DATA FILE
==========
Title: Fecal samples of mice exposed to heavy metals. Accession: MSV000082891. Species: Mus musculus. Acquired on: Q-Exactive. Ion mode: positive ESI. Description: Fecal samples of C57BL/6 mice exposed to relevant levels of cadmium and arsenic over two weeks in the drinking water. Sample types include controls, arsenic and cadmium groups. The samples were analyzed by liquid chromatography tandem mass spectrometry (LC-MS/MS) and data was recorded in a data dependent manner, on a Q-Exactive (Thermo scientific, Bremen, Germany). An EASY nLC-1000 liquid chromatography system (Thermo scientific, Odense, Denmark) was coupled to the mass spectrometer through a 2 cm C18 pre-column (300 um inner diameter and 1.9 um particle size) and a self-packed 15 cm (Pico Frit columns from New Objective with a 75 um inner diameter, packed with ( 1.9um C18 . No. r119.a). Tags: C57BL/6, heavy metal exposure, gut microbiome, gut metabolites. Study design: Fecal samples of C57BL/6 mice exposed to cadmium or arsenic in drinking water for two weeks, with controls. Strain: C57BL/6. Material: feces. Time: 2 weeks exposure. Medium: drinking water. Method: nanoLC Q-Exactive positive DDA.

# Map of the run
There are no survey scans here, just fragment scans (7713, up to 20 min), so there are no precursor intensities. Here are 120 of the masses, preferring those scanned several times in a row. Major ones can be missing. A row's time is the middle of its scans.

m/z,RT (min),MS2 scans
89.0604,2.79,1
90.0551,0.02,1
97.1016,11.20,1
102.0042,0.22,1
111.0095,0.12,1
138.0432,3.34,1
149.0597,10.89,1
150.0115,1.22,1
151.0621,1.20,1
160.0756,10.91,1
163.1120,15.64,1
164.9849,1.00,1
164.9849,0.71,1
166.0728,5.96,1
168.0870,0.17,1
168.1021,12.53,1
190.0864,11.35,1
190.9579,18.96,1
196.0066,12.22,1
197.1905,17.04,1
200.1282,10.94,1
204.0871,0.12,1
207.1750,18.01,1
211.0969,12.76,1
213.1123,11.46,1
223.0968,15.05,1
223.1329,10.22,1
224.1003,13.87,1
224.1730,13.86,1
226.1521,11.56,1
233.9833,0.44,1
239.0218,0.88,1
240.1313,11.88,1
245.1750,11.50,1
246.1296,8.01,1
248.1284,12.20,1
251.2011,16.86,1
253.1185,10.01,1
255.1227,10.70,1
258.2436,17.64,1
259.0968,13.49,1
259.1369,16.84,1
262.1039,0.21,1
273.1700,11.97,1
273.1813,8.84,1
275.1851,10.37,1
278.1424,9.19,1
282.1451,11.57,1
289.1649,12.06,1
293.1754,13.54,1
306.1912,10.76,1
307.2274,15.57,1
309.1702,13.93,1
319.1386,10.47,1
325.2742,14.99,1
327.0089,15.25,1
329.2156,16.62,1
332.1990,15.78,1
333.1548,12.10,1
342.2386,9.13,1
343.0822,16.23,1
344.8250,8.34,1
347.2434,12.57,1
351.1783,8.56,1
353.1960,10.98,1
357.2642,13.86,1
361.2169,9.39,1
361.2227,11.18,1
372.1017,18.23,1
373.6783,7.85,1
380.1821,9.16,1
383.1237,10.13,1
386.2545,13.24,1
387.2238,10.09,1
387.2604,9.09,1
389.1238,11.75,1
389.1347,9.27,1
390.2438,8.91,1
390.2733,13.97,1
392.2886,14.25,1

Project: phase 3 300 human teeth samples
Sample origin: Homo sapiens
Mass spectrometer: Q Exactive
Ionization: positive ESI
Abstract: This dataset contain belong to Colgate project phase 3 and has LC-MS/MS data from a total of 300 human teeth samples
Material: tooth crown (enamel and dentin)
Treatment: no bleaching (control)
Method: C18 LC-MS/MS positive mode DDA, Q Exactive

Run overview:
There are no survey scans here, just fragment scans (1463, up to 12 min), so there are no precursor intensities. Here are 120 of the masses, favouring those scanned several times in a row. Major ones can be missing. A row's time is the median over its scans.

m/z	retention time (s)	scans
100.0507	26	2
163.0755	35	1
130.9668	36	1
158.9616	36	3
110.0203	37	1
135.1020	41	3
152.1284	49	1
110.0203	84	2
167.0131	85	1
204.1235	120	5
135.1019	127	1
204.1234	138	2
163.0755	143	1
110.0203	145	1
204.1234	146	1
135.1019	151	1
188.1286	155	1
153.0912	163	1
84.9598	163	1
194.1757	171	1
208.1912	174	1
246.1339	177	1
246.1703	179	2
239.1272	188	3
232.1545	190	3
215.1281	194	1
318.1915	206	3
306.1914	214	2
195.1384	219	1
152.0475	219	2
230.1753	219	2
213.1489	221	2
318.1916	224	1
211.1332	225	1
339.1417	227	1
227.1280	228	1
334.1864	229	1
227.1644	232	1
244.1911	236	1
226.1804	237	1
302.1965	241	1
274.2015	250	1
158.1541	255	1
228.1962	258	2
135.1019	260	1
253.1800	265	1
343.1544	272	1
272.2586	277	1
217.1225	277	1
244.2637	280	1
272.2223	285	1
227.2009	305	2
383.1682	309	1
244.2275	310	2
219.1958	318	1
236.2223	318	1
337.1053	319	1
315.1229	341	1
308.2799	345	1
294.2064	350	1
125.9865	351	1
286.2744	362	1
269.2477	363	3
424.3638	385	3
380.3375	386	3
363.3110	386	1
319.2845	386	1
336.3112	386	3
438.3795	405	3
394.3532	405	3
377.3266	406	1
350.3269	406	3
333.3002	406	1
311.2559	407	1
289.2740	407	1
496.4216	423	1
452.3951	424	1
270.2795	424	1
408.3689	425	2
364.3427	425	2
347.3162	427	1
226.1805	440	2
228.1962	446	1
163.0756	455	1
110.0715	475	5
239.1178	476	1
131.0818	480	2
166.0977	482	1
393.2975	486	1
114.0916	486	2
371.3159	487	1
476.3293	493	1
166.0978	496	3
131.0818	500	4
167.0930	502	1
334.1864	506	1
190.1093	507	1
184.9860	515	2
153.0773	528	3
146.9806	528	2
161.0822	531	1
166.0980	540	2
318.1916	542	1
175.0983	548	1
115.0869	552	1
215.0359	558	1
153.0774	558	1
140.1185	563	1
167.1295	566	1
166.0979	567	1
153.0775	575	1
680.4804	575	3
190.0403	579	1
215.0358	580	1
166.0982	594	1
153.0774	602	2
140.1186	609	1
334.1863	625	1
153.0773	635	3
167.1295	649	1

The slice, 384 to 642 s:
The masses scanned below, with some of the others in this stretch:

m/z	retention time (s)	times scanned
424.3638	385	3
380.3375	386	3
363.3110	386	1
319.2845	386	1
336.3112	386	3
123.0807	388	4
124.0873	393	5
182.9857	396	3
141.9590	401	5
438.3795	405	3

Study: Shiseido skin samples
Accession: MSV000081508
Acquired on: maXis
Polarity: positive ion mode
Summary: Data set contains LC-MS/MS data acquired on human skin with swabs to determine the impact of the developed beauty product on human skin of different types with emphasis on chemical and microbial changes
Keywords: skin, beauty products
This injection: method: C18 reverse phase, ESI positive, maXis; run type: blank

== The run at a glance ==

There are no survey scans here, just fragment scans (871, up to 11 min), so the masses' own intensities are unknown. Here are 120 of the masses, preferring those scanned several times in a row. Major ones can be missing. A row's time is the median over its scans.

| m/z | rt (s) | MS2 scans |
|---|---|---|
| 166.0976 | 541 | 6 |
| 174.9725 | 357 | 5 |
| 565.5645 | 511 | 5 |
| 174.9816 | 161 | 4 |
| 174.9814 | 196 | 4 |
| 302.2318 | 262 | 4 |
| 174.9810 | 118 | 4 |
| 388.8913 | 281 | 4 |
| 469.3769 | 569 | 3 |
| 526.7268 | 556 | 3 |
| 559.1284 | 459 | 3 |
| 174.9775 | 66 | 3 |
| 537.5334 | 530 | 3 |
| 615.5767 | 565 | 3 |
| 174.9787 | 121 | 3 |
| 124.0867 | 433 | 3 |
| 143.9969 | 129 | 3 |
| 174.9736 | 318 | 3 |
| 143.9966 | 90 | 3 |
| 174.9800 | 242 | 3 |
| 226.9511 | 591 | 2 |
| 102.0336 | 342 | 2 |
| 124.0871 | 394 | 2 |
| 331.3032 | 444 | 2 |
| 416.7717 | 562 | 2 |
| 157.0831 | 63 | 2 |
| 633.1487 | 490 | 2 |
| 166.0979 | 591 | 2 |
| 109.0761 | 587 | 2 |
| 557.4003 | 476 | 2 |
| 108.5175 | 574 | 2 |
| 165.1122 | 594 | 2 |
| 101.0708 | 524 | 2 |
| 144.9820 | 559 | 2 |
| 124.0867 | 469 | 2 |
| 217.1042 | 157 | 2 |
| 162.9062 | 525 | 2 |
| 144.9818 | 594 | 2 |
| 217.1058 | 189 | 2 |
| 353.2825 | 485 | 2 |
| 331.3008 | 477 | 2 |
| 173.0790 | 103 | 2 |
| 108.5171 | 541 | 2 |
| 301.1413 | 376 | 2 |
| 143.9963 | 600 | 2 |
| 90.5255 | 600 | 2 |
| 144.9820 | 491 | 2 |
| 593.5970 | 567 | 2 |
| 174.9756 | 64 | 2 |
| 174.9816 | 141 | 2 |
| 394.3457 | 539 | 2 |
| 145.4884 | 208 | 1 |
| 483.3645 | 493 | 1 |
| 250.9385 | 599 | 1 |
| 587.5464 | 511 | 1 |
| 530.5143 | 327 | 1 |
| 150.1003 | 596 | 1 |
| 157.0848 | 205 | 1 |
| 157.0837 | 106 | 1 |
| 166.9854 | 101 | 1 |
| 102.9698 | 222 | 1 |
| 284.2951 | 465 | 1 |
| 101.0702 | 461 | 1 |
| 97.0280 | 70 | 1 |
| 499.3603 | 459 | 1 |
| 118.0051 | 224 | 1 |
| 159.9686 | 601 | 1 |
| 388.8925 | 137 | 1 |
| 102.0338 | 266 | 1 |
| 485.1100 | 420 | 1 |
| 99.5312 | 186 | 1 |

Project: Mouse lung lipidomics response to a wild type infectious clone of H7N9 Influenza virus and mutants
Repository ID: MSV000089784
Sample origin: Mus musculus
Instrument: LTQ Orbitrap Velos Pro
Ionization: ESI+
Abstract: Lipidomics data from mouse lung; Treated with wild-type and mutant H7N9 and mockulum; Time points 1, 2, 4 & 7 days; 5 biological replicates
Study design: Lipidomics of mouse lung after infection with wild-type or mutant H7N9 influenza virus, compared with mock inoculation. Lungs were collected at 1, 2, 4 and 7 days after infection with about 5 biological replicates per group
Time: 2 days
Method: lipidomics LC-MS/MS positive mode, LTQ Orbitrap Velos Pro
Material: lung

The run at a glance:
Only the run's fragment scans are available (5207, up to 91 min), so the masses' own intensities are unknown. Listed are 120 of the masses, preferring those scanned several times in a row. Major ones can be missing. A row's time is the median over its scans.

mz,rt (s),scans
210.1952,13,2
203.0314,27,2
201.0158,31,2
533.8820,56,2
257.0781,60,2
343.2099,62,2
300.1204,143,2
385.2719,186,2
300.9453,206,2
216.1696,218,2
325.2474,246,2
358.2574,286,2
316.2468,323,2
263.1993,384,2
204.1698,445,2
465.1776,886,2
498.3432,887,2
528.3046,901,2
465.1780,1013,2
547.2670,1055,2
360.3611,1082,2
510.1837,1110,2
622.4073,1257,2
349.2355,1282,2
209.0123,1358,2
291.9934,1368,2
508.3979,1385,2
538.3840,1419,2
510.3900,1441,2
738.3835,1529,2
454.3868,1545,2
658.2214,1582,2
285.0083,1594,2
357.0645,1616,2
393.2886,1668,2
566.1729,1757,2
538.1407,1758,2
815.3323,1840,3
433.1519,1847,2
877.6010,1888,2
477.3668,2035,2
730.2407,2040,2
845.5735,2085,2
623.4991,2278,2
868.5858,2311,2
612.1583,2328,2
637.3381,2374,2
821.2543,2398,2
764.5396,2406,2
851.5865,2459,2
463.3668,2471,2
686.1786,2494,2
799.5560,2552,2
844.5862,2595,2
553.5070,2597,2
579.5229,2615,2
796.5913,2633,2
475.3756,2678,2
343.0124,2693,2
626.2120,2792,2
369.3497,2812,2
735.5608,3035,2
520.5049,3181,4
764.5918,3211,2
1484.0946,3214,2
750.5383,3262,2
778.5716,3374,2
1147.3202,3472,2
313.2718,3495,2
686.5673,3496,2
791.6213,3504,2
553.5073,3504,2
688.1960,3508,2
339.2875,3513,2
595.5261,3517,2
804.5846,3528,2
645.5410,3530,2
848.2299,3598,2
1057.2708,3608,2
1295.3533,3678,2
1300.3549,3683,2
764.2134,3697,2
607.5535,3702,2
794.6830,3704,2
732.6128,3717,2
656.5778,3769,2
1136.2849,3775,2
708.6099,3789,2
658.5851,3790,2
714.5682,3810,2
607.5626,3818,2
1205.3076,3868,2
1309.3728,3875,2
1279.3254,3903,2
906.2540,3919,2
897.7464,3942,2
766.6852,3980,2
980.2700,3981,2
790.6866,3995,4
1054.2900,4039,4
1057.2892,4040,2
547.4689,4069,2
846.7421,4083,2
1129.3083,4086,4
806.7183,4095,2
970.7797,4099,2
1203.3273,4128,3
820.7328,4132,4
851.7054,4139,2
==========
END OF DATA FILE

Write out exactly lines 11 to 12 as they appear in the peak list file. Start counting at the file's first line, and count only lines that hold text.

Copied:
149.0597,10.89,1
150.0115,1.22,1